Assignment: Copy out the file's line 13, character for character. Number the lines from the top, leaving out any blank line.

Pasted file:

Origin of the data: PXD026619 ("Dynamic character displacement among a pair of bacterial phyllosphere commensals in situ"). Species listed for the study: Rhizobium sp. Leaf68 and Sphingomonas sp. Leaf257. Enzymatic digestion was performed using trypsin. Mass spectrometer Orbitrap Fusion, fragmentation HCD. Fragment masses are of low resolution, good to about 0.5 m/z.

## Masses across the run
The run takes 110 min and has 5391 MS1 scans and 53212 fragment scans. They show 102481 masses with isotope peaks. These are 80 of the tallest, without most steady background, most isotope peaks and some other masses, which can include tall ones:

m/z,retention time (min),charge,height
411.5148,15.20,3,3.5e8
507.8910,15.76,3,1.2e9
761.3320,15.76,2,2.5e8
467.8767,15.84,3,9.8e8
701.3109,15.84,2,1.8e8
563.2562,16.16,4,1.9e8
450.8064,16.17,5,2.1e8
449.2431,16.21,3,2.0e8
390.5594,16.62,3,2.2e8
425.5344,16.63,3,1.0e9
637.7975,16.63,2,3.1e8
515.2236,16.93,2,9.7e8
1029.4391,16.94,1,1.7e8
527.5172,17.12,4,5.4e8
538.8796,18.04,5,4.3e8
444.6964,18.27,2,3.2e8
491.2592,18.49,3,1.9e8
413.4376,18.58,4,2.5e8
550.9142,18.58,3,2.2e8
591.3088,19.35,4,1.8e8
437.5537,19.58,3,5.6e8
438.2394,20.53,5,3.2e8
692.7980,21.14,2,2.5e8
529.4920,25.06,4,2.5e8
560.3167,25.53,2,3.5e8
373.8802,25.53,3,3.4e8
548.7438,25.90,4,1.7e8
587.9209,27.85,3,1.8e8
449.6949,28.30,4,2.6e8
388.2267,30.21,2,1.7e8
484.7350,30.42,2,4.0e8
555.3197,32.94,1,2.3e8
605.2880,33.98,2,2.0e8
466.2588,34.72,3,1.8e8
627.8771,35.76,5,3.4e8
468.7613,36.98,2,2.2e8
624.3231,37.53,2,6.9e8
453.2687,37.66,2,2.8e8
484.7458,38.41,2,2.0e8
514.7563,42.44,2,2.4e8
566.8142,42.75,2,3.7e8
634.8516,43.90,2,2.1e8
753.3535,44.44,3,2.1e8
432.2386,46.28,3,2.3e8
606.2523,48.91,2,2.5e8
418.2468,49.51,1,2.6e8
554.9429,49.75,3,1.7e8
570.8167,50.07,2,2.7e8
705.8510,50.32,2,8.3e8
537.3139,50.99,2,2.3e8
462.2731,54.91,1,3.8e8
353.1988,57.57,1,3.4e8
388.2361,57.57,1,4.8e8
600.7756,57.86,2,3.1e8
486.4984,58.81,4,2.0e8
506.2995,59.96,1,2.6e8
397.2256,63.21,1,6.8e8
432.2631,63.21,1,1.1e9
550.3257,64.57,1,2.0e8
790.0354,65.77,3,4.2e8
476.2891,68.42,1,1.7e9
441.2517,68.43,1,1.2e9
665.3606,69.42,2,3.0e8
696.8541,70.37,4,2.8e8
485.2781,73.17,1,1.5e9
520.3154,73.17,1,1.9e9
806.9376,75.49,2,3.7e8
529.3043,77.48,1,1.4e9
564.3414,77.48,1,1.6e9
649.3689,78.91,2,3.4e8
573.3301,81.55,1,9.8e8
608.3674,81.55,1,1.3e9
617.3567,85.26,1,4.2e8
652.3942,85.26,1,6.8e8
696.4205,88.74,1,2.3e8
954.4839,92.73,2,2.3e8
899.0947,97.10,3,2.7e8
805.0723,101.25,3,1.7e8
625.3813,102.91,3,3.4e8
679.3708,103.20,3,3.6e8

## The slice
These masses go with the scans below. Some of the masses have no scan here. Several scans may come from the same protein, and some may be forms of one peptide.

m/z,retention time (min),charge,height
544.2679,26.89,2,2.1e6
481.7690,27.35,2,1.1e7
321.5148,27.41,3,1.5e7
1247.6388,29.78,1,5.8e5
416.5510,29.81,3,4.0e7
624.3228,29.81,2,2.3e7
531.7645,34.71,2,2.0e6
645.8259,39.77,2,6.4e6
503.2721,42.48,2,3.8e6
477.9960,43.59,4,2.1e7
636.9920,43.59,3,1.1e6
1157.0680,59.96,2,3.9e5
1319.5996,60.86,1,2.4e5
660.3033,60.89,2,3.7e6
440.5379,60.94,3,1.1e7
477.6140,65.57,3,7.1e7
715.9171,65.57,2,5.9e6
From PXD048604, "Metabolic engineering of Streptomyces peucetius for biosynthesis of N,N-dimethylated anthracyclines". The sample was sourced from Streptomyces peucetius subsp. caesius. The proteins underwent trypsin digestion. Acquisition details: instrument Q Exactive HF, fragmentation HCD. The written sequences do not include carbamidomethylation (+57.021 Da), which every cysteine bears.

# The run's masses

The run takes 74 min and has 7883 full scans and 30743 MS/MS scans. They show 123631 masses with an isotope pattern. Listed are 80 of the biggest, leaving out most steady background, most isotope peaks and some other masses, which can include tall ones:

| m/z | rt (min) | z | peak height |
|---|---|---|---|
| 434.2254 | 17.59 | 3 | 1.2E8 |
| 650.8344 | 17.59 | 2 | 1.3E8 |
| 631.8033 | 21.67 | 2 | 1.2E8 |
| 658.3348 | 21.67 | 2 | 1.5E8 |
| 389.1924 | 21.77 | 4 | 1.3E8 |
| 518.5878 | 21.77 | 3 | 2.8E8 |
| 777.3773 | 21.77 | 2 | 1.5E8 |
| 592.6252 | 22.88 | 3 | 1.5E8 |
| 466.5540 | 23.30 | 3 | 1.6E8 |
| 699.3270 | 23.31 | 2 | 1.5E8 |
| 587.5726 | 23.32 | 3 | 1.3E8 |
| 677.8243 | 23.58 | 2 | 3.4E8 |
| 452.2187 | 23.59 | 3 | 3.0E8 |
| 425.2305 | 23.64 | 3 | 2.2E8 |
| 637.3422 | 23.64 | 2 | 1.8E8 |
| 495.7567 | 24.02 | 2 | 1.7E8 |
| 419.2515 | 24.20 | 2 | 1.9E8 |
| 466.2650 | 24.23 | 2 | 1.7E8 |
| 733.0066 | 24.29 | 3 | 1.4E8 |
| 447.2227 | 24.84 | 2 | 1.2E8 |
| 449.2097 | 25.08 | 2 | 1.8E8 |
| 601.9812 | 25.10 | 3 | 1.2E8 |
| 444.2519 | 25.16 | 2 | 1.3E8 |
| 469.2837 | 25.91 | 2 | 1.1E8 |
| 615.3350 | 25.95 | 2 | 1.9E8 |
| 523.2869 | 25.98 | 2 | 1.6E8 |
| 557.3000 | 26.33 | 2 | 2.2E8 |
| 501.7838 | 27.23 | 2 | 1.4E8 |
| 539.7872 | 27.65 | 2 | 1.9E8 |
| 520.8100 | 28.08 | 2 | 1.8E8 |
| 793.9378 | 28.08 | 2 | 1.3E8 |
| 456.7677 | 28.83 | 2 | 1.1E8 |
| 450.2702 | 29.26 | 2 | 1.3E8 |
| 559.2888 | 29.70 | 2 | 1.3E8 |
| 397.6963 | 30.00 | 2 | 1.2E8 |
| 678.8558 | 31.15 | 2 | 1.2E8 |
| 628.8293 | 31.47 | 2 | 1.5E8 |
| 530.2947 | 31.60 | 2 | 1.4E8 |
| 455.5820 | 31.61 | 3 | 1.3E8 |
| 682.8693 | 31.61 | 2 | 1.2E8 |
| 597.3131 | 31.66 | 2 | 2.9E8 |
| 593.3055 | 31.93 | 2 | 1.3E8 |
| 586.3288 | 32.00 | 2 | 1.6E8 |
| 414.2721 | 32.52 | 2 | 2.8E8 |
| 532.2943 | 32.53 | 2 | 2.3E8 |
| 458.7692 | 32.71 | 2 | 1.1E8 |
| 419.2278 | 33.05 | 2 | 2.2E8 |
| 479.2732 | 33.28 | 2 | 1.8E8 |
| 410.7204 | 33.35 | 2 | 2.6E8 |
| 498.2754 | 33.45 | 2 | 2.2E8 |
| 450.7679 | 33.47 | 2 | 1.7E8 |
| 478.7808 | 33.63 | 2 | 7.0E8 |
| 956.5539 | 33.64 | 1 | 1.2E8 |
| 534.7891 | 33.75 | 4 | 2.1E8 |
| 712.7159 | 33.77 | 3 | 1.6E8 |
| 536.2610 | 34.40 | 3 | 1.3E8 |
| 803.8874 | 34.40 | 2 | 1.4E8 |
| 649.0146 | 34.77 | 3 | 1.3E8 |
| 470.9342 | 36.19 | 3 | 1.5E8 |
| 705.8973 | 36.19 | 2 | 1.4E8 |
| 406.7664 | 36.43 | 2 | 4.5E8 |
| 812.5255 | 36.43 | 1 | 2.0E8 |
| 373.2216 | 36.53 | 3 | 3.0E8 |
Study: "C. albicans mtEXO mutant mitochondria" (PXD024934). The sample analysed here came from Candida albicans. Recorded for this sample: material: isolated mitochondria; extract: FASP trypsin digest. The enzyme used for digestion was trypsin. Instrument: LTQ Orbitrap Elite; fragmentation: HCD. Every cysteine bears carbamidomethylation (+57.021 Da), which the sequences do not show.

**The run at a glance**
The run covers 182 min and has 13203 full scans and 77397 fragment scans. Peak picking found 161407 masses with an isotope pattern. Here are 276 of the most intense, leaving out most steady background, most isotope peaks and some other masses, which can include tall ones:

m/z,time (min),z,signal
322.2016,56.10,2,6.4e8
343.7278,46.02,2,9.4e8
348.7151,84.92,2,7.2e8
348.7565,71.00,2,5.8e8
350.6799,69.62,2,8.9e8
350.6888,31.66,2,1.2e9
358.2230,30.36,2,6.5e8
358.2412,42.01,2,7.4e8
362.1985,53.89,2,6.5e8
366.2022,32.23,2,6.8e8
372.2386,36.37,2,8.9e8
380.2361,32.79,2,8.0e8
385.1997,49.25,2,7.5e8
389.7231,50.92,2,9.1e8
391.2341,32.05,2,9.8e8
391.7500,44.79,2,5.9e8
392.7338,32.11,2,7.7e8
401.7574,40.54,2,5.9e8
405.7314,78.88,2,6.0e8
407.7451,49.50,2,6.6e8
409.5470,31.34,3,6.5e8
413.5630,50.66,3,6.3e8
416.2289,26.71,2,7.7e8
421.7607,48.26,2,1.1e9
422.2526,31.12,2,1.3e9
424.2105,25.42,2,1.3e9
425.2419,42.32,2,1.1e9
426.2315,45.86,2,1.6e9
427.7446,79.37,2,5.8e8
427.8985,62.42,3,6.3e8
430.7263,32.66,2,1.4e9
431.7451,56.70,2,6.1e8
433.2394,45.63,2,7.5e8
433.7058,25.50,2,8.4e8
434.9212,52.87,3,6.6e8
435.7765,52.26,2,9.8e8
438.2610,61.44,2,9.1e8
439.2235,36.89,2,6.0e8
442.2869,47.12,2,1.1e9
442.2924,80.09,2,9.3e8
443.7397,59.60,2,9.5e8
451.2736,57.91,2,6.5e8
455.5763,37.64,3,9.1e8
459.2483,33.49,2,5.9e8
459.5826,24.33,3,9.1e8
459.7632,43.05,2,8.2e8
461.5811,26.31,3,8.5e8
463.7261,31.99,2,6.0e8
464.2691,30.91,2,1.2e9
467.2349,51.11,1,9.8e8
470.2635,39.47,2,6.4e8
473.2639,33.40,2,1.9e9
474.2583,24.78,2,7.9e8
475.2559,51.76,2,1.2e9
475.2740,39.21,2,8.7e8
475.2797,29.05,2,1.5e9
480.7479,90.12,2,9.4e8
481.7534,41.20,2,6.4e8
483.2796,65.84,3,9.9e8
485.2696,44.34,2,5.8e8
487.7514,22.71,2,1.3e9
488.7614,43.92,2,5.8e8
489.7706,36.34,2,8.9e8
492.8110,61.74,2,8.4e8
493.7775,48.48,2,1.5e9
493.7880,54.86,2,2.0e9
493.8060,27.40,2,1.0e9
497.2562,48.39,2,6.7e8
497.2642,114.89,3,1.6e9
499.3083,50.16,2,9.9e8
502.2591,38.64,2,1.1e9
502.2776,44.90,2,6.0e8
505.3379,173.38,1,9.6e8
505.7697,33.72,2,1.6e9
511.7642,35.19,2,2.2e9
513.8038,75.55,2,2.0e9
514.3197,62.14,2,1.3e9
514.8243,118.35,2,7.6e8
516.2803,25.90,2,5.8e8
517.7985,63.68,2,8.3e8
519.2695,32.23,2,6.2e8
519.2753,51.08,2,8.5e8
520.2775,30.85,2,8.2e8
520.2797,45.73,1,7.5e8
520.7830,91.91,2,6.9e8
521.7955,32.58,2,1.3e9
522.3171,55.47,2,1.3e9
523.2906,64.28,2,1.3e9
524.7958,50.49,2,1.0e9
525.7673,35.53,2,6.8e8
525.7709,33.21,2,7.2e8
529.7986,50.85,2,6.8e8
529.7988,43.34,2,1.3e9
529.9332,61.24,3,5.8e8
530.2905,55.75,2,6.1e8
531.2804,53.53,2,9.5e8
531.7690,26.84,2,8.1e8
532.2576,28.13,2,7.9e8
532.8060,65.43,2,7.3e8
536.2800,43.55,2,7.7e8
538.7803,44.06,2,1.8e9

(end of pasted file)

390.5594,16.62,3,2.2e8